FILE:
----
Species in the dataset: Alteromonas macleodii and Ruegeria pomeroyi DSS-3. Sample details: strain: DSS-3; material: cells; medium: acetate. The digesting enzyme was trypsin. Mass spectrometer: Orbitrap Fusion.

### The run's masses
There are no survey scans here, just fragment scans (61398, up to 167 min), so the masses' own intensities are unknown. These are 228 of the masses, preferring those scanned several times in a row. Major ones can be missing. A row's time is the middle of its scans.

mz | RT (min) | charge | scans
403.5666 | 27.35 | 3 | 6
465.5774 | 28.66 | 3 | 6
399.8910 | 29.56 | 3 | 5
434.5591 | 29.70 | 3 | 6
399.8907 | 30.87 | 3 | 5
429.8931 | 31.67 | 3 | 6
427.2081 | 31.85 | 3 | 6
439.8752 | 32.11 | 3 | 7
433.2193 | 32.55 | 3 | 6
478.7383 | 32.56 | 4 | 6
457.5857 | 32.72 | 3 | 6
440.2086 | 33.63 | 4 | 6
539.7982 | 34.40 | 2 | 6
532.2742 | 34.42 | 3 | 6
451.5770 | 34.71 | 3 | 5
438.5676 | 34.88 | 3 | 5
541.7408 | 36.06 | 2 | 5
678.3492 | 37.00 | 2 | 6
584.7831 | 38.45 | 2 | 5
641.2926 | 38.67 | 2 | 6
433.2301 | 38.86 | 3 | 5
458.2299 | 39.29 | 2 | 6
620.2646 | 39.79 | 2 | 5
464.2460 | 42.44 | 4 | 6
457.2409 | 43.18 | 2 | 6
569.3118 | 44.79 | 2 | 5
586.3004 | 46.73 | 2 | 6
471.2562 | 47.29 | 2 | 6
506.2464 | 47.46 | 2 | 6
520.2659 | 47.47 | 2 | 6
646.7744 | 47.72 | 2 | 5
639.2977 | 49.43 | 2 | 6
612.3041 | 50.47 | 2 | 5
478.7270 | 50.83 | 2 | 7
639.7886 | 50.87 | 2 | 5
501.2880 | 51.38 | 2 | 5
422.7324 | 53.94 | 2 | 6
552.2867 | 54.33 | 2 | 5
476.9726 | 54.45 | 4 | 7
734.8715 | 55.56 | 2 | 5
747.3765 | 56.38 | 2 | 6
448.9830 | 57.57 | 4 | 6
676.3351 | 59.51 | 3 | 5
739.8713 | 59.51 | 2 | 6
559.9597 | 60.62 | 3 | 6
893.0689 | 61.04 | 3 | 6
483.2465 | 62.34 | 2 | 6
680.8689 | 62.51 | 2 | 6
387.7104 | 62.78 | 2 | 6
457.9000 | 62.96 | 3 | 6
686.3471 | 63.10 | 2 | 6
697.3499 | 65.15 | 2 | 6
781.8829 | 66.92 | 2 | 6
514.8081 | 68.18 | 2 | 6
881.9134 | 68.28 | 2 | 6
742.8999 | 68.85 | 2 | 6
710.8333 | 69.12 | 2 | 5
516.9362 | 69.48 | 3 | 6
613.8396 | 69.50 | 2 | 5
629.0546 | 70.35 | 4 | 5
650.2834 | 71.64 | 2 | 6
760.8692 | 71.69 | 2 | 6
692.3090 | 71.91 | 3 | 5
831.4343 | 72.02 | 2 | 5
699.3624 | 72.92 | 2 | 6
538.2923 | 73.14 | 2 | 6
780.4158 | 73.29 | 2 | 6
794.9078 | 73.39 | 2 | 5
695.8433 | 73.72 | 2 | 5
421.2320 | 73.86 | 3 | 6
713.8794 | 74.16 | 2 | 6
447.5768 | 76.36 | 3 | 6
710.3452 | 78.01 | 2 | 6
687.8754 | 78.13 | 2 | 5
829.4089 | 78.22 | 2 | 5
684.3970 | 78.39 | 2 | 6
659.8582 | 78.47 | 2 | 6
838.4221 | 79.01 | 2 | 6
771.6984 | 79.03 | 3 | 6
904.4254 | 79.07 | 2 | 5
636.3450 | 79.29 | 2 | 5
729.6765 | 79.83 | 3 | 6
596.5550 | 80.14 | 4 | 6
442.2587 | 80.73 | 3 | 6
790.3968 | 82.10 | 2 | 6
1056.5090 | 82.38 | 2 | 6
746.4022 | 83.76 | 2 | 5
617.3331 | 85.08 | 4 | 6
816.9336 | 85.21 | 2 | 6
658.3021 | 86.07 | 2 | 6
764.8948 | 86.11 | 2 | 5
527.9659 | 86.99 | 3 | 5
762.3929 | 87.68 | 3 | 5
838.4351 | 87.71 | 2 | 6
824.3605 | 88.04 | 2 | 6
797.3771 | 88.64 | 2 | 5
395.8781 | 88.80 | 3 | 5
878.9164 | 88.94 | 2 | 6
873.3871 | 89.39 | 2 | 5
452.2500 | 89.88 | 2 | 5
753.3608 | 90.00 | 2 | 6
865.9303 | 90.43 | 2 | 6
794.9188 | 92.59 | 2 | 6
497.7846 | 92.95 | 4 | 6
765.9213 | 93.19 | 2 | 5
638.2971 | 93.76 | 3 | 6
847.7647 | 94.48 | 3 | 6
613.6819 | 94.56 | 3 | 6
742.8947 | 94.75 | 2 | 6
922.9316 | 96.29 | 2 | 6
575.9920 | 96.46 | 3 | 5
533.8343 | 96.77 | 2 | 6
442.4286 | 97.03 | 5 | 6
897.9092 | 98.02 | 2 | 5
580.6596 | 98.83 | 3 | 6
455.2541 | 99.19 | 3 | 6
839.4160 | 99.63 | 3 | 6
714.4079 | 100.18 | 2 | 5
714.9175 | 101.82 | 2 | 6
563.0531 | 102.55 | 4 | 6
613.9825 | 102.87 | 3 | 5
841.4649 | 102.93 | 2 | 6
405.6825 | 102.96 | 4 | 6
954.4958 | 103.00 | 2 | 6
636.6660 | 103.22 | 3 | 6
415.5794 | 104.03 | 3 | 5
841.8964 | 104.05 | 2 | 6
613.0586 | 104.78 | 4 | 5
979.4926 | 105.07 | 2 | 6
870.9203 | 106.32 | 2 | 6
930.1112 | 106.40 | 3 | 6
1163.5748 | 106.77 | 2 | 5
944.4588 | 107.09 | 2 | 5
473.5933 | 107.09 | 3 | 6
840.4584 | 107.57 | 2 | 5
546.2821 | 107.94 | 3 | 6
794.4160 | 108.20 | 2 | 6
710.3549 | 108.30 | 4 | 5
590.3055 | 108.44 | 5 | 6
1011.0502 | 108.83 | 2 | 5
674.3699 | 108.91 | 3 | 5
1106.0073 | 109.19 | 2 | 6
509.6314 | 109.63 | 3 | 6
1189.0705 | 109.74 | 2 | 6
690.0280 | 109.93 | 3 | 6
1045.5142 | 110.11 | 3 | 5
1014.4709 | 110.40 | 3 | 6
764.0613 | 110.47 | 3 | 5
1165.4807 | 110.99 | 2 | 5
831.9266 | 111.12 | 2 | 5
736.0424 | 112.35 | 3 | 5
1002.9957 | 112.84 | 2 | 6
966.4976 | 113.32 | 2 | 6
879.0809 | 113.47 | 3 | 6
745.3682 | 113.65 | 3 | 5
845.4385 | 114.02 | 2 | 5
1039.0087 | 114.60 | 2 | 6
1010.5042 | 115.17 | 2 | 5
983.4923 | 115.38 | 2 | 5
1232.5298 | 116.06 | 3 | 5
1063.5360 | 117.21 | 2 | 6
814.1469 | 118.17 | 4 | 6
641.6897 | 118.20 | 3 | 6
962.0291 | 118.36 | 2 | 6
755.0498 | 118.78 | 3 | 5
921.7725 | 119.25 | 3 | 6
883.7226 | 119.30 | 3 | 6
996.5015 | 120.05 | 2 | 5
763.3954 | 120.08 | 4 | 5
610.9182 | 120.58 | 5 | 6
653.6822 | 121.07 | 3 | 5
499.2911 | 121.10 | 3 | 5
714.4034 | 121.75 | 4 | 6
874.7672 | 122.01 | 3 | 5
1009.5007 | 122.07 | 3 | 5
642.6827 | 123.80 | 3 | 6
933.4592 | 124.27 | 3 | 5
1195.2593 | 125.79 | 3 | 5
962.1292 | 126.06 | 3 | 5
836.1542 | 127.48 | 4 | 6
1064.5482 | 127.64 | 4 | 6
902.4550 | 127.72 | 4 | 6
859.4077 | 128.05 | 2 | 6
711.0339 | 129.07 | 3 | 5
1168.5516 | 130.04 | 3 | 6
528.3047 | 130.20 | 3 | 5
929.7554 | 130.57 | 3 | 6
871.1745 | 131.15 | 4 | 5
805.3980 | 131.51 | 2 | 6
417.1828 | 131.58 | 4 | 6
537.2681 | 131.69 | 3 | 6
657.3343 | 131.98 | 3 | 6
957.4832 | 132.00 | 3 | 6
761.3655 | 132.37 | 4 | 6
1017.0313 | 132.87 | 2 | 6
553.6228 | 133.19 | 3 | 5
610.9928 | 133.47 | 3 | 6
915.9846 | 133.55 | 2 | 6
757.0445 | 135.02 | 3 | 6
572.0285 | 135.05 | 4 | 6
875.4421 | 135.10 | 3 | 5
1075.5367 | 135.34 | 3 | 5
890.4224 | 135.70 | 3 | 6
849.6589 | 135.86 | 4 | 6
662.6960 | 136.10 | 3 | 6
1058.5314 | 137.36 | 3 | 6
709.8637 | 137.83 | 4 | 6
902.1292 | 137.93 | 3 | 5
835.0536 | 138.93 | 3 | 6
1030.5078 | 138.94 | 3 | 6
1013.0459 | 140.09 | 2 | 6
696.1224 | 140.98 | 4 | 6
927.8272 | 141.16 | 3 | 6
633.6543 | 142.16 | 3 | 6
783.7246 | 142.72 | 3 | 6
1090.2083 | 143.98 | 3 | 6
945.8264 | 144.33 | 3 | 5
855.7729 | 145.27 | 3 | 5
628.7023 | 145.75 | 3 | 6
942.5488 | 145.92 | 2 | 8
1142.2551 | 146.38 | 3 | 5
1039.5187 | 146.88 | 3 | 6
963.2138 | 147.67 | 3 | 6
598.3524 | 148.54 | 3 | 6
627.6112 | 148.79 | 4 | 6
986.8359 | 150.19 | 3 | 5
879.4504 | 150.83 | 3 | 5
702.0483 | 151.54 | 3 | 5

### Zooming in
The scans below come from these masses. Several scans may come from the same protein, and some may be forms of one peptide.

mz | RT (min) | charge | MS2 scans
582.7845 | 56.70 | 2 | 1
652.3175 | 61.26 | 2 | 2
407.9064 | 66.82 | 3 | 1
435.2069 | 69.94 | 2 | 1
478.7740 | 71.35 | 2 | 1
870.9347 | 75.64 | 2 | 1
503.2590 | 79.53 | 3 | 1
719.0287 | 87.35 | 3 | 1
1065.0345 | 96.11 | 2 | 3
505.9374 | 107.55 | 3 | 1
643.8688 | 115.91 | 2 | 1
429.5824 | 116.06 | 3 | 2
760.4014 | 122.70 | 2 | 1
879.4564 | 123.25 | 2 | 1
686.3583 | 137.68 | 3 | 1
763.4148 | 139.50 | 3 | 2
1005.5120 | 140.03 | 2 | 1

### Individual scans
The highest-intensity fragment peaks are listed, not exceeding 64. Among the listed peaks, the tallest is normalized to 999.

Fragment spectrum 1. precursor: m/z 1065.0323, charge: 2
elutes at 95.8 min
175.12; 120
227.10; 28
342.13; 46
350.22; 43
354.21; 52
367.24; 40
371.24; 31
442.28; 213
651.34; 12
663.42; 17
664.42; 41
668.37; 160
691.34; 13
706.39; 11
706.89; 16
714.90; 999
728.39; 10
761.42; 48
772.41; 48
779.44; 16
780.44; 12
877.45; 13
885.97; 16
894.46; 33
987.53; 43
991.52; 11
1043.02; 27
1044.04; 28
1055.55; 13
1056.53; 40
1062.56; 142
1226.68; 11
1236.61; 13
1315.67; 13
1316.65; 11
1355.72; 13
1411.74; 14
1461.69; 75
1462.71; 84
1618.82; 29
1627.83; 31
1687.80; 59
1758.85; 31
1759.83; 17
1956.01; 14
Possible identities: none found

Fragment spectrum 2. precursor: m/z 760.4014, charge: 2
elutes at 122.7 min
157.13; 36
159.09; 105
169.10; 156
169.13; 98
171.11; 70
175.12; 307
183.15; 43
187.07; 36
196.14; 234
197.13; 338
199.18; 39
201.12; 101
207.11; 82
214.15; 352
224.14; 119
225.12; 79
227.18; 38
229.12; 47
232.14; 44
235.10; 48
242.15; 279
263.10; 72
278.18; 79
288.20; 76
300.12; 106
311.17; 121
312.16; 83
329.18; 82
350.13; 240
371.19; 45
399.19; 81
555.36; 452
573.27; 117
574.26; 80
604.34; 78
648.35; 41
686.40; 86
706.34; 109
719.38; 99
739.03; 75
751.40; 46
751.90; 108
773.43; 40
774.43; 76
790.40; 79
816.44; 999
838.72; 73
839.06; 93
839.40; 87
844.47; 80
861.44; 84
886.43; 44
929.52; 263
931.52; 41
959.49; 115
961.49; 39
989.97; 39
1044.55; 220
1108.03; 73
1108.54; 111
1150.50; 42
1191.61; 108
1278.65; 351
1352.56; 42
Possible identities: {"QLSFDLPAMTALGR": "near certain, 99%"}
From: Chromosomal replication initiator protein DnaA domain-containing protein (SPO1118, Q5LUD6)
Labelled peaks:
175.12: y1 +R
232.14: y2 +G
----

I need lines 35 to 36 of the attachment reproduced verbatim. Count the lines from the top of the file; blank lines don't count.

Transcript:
646.7744 | 47.72 | 2 | 5
639.2977 | 49.43 | 2 | 6